By Natalie Clegg, OCTO Officer & Chair of Represent
Disability History Month is upon us and never has disability inclusion been more important.
In the last 18 months, many of us across the world have experienced isolation, loneliness, difficulty in accessing basic needs, and the complexity of navigating healthcare systems. If I’m honest, many people got a glimpse of what life can be like as a disabled person, but for many disabled people this happens all the time, not just in a pandemic.
Disability History Month is a UK event which has been running for 12 years and aims to celebrate the lives of disabled people past and present. This year the themes are Hidden Disabilities, and Relationships.
Most of the significant changes to protect and support disabled people in government and policy are only very recent – in the last decade or so, not much came before it. The Equality Act 2010 brought together multiple anti-discrimination laws and is the most recent act to protect disabled people both in the workplace and wider society – replacing the Disability Discrimination Act 1995.
Understanding disability history, and what life is like for disabled people today, helps us to create a better future. Some disabled people will have been born with a disability, others may have become disabled through their life. Whatever the situation is for our colleagues, the Represent Network is here to support.
Represent is Co-op’s colleague network for disabled people and we officially launched this year, with myself as Chair and Gareth Smith and Katy Brown as Co-Chair’s due to our own lived experience of living with disabilities or parenting disabled children. We’re passionately working alongside the Inclusion team and wider business to break down the barriers for disability, create a more accessible Co-op for our colleagues and create a better experience for our disabled colleagues and candidates.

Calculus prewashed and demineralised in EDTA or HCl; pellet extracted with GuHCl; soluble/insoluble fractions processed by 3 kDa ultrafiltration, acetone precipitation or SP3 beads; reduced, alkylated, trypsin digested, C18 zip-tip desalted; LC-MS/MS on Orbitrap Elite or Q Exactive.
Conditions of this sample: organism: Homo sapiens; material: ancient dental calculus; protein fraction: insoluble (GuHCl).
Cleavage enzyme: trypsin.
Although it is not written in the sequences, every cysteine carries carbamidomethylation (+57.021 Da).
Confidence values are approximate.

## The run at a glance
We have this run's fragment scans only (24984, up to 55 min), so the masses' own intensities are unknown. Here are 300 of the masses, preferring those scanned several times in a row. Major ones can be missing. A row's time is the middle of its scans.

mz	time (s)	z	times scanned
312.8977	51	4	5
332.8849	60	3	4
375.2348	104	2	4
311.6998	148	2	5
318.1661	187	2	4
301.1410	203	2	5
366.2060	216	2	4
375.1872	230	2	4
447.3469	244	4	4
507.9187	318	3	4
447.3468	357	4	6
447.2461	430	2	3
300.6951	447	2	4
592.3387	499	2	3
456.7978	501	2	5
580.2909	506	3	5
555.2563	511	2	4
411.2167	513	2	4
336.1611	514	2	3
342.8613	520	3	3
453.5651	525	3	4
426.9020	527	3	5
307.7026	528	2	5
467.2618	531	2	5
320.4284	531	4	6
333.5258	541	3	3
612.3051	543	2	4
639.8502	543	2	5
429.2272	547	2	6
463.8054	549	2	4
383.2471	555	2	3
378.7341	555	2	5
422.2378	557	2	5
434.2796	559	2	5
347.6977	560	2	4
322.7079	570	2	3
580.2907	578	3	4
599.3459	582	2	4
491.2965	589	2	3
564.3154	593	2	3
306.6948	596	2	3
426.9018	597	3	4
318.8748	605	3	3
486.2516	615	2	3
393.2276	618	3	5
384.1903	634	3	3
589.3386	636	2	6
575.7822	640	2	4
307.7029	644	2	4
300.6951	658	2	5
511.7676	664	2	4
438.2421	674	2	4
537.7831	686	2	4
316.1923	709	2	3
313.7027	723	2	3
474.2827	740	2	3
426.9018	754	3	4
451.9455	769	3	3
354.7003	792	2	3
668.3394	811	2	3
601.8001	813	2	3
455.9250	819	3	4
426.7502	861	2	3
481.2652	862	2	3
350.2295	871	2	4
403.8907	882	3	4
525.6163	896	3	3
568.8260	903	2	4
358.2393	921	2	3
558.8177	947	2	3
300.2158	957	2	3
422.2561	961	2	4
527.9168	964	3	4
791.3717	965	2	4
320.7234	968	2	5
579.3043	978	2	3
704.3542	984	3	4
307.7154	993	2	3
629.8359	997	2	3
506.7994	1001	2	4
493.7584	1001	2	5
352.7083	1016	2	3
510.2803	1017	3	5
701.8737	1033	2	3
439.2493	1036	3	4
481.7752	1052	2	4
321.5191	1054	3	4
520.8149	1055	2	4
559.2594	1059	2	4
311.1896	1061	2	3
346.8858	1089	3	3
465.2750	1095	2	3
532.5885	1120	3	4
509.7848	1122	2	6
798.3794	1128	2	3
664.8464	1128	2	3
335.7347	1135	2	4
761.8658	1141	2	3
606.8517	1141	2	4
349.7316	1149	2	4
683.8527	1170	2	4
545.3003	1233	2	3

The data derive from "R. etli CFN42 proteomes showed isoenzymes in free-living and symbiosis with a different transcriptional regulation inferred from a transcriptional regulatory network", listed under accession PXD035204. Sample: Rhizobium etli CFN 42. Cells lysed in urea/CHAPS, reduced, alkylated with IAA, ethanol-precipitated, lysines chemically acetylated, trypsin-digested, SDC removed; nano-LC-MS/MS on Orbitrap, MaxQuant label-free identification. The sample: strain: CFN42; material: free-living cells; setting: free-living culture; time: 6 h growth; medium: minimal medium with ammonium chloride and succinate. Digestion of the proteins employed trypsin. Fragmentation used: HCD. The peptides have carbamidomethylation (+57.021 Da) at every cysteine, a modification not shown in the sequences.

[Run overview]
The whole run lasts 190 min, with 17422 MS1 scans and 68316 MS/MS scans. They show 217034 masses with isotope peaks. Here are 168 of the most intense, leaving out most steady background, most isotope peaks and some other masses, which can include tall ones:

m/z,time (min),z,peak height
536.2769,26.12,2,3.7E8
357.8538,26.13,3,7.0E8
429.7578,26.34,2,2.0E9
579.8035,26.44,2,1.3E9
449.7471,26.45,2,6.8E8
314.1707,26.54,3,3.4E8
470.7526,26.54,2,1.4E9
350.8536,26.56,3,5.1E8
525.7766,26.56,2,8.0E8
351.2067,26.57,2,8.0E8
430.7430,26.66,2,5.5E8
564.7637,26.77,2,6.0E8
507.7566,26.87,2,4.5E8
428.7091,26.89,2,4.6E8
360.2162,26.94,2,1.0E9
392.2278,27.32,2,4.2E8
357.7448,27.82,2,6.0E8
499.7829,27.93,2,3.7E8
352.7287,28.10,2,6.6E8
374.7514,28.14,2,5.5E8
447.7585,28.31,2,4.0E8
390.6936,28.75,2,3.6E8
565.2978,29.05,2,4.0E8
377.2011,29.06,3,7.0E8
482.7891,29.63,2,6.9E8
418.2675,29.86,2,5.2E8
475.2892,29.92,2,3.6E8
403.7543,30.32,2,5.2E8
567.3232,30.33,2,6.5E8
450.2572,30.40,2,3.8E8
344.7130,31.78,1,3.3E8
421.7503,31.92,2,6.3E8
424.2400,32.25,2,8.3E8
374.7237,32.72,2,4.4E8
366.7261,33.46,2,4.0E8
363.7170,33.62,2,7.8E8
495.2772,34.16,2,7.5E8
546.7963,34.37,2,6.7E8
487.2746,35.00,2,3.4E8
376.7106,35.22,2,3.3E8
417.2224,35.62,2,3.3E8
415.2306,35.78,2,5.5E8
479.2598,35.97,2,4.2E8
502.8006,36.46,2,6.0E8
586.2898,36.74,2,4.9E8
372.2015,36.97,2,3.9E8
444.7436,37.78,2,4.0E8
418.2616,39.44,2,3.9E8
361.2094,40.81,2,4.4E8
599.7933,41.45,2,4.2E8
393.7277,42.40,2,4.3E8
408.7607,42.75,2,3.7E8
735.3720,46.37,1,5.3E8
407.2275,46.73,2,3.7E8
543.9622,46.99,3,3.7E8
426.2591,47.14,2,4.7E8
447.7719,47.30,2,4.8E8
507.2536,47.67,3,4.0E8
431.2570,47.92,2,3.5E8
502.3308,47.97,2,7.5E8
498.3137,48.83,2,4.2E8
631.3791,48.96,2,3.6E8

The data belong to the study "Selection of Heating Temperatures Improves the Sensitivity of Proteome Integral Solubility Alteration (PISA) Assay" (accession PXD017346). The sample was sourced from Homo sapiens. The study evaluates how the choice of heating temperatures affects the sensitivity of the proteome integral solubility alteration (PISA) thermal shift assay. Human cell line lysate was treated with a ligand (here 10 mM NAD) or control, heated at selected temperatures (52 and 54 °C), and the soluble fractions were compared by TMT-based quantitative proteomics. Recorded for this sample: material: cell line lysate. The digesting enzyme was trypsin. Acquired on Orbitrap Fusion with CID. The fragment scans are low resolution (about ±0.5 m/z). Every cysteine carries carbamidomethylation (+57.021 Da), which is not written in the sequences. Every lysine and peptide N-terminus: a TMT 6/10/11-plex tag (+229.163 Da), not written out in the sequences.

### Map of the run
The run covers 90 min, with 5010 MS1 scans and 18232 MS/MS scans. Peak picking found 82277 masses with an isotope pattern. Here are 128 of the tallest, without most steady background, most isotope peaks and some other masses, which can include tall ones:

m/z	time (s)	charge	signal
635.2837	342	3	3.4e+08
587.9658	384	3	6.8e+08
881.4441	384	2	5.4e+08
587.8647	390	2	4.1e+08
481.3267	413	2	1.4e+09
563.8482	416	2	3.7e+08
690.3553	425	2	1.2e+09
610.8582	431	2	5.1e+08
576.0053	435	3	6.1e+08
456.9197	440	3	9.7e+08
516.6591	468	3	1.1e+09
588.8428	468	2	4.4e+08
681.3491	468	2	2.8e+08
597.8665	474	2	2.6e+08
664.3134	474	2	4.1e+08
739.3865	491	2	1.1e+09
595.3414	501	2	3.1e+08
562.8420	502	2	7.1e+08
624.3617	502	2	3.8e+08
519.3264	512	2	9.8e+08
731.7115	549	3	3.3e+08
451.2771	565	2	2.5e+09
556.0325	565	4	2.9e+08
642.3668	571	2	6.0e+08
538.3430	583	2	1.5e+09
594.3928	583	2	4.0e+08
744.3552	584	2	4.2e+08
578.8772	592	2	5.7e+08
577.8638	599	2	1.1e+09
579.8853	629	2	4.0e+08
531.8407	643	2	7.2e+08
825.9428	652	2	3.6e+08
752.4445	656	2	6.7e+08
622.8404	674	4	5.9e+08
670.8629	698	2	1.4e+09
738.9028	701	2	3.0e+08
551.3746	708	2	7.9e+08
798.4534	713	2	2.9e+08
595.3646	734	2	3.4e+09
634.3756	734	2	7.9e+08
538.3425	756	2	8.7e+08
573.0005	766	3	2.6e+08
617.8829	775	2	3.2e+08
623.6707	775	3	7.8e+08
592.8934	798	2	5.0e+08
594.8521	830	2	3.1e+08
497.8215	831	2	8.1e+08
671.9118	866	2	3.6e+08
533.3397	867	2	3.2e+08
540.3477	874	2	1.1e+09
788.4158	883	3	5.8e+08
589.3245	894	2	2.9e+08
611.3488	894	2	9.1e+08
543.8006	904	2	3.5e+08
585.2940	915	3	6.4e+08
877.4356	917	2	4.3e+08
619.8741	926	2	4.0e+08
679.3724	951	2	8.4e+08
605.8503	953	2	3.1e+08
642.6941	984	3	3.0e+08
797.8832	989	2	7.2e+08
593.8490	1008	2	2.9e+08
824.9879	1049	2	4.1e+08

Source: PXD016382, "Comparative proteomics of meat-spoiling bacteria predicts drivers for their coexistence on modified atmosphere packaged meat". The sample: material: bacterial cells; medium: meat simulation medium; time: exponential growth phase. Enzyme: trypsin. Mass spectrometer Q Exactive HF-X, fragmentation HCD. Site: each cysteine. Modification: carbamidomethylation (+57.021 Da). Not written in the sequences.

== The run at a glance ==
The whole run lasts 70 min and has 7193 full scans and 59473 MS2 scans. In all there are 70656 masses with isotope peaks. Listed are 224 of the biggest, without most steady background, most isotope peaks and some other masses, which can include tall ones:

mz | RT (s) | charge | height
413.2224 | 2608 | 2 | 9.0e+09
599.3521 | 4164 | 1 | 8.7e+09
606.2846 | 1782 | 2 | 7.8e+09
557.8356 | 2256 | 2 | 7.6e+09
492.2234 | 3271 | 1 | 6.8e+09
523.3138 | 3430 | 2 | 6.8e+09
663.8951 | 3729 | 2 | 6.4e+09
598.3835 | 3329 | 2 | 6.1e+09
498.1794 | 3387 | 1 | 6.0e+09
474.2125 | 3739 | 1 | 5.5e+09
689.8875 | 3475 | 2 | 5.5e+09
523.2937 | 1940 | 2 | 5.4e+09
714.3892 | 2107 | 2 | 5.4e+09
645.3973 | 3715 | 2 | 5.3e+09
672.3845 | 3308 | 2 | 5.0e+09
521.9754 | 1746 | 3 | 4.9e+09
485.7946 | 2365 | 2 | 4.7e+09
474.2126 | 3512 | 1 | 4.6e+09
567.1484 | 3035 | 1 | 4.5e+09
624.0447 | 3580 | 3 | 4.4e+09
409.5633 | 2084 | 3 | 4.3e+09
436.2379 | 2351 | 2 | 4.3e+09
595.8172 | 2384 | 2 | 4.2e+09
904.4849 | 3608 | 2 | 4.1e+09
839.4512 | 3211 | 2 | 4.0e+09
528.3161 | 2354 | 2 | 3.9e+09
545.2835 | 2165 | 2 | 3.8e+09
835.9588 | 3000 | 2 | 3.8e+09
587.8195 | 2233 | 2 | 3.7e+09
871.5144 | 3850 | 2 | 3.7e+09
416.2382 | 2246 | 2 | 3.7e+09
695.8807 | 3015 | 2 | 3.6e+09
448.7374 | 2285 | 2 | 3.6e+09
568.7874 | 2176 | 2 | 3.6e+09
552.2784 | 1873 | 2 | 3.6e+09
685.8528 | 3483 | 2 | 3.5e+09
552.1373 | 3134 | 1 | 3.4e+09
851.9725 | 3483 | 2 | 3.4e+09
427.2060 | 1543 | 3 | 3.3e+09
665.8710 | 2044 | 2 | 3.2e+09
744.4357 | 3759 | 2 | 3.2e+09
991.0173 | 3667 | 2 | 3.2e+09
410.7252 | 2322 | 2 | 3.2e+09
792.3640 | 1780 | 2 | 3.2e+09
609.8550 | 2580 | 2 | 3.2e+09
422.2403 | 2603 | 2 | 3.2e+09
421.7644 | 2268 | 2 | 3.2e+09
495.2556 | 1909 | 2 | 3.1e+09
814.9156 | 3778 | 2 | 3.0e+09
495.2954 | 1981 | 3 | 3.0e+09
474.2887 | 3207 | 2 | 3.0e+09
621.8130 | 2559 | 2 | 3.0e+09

One important issue is language and how we talk about what disability is. Represent prefer the terms ‘disabled people’ or ‘disabled colleagues’. This is because we are disabled by our environment and its physical, attitudinal, communication and societal barriers which create an unfair advantage for non-disabled people.
Many people don’t feel comfortable identifying with disability, and that’s okay. The Represent community is here for all colleagues who have lived experiences of impairments, long term health conditions, neurodiversity and mental health conditions. That also includes parents and carers too.
Our panel event for Disability History Month will explore Disability and Relationships. Colleagues and guest speakers will discuss their experiences of relationships with colleagues, family, friends, and customers. Join in on Thursday 2 December 6pm – 7.30pm you can book here.
You can read this pack to find out more about Disability History Month.
If you’re disabled you may want to join our Represent colleague network which supports disabled colleagues, and welcomes non-disabled colleagues as allies who can implement positive change. You can find out more by emailing firstname.lastname@example.org.